Pork production in the Philippines is expected to rise by 25,000 metric tonnes in 2022, to a total of 1.025 million metric tonnes, as a number of commercial pig producers have made positive herd rebuilding efforts after the African Swine Fever epidemic.
That message was shared in a US Department of Agriculture GAIN staff report which was released earlier this month. However, according to the Philippine Statistics Authority (PSA) data, the full potential of herd repopulation remains constrained by continued ASF cases and the lack of a vaccine.
On another note, most lobby groups are not in favour of pork importation, however, the Philippines government is in full support of pork imports while making all efforts possible to rebuild the nation’s pig herd size.
The latest report by the PSA noted that total pork production declined 23.4% from January to October 2021 compared to the same period in 2020 (872,153 metric tonnes CWE and 1,139,317 metric tonnes CWE, respectively).
The GAIN report showed that the ASF-free regions had the largest production compared to ASF-infected areas. The ASF-free regions of Central Visayas and Western Visayas recorded highest numbers. The major drawback on production was felt in usually high-producing regions of Central Luzon and Calarbazon which plunged 71% and 49%, respectively; both regions have been heavily affected by ASF.
The GAIN report set the 2022 pork import forecast at 375,000 metric tonnes, which is in line with current trade flows and the Philippine policies on minimum access volume (MAV) and tariffs scheduled to expire in 2022. Imports for 2021 are lowered by 8% to 460,000 metric tonnes due to factors including high prices from underutilised MAV, sea freight and logistical costs and delays, and meat labelling disruptions. From January to September 2021, pork imports were projected at 386,000 metric tonnes, up 244% year-over-year but slowing from the pace of trade of earlier months.
The Philippines pig herd population has been heavily affected by the 2019 ASF outbreak. Unfortunately, the country has never been free of the virus since its outbreak, although the cases have reduced considerably. As the major reason behind pork importation, ASF remains a challenge not only to the repopulation efforts but also on pork prices.
The GAIN report stated: “In response to the government increasing the pork MAV allocation and lowering tariff rates, pork belly prices started to decline from May to October 2021. By October 2021, pork prices were low at P341 (US$ 6.82) per kg. By November, however, pork prices started increasing due to high gasoline prices, increasing demand towards the Christmas holiday season, and policies that prevented the full utilisation of pork MAV and disruptive meat labelling requirements.”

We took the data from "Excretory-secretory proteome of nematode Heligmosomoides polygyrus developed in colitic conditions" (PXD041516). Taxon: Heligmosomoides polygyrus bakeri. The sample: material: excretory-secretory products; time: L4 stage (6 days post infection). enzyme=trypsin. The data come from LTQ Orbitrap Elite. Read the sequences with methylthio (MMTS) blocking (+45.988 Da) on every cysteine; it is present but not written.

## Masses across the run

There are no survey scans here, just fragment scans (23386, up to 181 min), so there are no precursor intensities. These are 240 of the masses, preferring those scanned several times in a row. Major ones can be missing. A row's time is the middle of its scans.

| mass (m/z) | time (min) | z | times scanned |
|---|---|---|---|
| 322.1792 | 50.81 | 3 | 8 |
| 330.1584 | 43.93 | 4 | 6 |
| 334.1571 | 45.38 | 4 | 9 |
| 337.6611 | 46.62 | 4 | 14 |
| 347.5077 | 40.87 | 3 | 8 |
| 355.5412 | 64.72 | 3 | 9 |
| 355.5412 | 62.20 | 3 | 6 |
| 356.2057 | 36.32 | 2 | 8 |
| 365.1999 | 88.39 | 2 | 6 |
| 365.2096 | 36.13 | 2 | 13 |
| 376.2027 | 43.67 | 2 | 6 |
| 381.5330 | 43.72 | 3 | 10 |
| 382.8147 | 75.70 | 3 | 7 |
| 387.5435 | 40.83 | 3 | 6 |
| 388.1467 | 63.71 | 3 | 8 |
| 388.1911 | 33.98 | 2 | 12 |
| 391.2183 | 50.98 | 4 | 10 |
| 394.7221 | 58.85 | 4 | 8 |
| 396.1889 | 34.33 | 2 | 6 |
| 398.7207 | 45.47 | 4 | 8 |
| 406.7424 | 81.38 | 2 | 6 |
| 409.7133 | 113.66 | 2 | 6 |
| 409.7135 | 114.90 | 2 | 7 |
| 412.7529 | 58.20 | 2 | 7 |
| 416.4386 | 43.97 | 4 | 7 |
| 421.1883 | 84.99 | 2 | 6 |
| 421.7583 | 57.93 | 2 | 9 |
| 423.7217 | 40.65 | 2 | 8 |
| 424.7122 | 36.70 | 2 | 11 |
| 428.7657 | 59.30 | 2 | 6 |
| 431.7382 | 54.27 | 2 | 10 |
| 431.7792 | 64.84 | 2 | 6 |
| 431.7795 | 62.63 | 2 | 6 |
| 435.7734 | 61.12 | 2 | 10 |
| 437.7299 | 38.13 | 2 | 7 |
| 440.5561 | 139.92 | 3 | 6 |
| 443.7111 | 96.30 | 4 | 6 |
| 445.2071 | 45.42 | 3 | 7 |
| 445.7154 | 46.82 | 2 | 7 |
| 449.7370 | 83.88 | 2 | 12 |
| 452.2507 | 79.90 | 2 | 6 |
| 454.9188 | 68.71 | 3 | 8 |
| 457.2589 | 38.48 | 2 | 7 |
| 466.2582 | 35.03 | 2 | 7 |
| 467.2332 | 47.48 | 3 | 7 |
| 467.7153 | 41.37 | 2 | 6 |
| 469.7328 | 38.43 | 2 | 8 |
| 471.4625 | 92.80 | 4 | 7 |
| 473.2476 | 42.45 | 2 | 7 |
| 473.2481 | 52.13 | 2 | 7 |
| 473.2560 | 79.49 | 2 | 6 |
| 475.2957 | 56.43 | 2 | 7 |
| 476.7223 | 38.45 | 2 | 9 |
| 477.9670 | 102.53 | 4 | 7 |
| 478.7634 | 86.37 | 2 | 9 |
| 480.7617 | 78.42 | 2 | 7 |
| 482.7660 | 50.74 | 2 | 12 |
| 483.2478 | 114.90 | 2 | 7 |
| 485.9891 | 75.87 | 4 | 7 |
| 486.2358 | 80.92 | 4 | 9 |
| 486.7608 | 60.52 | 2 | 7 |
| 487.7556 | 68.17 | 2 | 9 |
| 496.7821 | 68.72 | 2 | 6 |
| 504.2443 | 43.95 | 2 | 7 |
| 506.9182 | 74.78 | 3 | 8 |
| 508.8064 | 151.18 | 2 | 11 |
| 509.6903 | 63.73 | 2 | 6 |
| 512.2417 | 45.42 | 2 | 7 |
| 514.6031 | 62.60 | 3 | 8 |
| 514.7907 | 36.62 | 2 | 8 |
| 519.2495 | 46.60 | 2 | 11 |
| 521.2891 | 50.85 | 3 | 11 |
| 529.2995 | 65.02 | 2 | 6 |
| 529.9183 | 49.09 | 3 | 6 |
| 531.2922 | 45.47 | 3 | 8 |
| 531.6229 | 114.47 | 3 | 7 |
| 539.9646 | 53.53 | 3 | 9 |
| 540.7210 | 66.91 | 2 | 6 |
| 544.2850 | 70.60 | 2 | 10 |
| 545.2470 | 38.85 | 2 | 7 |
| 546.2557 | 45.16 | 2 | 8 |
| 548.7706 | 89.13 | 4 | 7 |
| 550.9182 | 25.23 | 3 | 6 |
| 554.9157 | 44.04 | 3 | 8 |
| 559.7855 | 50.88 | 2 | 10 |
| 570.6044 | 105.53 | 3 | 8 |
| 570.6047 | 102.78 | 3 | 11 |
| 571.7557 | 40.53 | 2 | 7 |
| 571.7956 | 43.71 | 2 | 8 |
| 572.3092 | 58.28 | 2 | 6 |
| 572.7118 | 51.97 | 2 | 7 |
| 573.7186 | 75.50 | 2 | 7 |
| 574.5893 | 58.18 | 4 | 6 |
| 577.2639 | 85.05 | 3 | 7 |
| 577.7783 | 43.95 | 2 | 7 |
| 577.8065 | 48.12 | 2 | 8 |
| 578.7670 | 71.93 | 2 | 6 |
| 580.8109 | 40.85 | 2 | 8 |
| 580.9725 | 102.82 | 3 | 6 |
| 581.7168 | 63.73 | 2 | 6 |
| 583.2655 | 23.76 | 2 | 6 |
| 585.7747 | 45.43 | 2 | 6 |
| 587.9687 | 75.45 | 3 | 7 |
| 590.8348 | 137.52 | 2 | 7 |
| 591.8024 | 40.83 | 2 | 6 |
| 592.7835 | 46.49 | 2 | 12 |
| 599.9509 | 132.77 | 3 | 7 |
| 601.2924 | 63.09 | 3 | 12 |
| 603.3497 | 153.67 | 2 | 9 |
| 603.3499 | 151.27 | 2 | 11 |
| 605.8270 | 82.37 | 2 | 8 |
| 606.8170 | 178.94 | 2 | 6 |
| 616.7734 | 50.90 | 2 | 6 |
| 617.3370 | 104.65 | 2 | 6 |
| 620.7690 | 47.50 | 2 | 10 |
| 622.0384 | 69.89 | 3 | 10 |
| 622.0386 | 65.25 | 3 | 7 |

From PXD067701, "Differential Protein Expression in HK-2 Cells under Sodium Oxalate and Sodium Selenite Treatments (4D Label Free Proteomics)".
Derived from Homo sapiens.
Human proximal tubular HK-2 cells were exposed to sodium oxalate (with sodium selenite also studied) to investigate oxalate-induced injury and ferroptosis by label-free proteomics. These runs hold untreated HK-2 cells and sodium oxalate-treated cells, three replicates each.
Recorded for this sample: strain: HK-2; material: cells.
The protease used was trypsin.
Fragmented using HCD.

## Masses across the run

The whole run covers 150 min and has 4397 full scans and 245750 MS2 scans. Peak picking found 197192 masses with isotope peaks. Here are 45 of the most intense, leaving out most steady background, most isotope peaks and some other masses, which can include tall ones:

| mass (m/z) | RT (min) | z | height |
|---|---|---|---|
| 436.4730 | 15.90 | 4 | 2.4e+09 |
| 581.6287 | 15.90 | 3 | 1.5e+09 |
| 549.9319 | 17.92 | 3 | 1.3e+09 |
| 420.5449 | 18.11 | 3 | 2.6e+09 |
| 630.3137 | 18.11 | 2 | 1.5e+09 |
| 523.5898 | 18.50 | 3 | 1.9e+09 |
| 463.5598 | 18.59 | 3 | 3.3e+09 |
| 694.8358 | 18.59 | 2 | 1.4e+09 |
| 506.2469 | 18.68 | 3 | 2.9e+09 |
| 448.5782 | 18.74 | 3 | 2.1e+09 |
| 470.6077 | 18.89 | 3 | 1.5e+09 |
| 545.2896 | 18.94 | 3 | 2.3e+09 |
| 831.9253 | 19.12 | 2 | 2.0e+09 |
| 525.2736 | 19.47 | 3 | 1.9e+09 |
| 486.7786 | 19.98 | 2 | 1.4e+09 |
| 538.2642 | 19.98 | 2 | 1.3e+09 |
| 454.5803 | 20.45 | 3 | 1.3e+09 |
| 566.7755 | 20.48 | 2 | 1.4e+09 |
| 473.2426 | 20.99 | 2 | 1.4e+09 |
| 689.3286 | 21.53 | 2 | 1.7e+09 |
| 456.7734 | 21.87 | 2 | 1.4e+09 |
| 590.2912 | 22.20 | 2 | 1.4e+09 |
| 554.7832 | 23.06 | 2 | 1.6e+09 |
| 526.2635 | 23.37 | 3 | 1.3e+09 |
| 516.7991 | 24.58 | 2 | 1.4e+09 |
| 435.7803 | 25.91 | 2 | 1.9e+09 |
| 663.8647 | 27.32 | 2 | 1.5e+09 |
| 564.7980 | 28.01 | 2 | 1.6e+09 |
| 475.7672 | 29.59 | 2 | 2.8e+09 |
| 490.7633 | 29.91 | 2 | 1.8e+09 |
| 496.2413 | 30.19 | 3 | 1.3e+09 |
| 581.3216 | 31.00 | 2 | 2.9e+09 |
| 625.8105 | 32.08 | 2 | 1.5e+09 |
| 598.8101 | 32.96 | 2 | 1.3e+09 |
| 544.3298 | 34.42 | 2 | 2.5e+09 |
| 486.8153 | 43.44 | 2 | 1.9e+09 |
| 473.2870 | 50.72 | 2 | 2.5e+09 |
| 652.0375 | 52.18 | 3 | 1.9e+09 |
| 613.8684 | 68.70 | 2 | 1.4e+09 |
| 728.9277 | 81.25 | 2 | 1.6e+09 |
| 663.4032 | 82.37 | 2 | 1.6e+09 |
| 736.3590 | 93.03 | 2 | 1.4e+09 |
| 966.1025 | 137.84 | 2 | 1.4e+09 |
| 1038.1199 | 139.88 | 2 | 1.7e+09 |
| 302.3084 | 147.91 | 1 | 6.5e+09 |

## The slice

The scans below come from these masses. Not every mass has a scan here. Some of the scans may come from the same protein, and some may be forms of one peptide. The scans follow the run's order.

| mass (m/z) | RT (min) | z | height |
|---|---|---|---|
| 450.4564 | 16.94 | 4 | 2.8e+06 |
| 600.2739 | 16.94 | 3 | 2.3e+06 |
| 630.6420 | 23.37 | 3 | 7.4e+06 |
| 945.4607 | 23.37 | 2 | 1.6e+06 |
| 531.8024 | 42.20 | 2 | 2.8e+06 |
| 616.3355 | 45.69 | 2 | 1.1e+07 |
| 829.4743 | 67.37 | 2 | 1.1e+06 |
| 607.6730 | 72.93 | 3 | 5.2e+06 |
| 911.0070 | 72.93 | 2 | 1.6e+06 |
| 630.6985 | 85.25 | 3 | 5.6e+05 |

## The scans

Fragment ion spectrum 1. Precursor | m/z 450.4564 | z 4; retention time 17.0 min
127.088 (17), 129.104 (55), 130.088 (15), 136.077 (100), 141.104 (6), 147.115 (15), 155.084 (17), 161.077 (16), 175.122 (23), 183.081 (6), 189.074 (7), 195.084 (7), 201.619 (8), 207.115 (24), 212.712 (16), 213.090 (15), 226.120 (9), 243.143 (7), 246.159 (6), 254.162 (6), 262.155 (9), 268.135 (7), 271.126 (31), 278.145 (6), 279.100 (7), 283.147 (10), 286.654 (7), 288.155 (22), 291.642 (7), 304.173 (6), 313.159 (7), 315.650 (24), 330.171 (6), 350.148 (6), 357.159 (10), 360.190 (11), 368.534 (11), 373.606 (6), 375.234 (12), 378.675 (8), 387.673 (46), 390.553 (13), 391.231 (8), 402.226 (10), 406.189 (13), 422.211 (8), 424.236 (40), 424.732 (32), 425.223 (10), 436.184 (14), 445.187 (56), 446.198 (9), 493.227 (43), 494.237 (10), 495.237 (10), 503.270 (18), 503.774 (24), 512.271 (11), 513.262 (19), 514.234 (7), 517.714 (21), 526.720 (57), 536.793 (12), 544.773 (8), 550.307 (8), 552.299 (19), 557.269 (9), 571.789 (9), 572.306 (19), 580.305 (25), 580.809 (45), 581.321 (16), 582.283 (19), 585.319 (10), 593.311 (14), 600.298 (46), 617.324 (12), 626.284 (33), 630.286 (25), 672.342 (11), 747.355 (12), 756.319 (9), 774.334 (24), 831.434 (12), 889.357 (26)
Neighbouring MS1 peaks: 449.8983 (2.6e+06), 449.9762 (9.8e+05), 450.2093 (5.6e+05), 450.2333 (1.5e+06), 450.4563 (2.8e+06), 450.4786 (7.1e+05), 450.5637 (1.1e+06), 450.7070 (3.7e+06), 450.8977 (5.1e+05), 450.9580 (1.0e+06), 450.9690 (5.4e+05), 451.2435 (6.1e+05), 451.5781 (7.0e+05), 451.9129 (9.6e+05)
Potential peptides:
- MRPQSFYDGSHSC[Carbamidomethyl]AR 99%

As reported in the Philippines’ Manilla Bulletin, most farmers and pork lobby groups are not on the same side with the government concerning pork importation. During the ‘Halalan 2022 Para sa Agrikultura’ virtual forum hosted by the Philippine Chamber of Agriculture and Food (PCAFI), senator Francis Pangilinan and leaders of several agriculture lobby groups all agreed that the pork importation regime should stop.
Pangilinan said the country “should only import when needed” and that “importation should be a last resort. […] All countries have a way of standing up against [trade agreement pressures]. What has been happening is we choose to go blinded just following mandates. There are grey areas in trade agreements we can hold on to in order to defend our farmers,” he said.
Edwin Chen, president of the Pork Producers Federation of the Philippines, said it is unfortunate that despite pleas from the local pig sector for a cessation on importation, the government has ruled against the local pig sector’s request.
Chester Tan, president of the National Federation of Hog Farmers, spoke against dependency on imports.
The government is financially supporting both the herd rebuilding programme and the importation of pork to meet the demand.
The DA National Livestock Program is providing P45 million (US$ 900,000) in grants to install cold chain equipment, which should facilitate the movement of pork from cold storages to traditional markets. The project’s goal is to modernise the food distribution system in traditional wet markets, a key constraint cited by meat importers and traders, to ensure the availability of safe and affordable pork to the public. The government has also approved a P4.1-billion (US$ 82 million) fund for a pig re-population programme.
It remains to be seen whether the government will extend the pork MAV allocation and lowering of import tariff rates throughout the year 2022 and beyond. The MAV guidelines show that lower tariffs are set to remain until May 17, 2022, while 70% of the additional 200,000 metric tonnes of pork imports is available for importers up to October 2021, and the remaining 30% up to January 2022.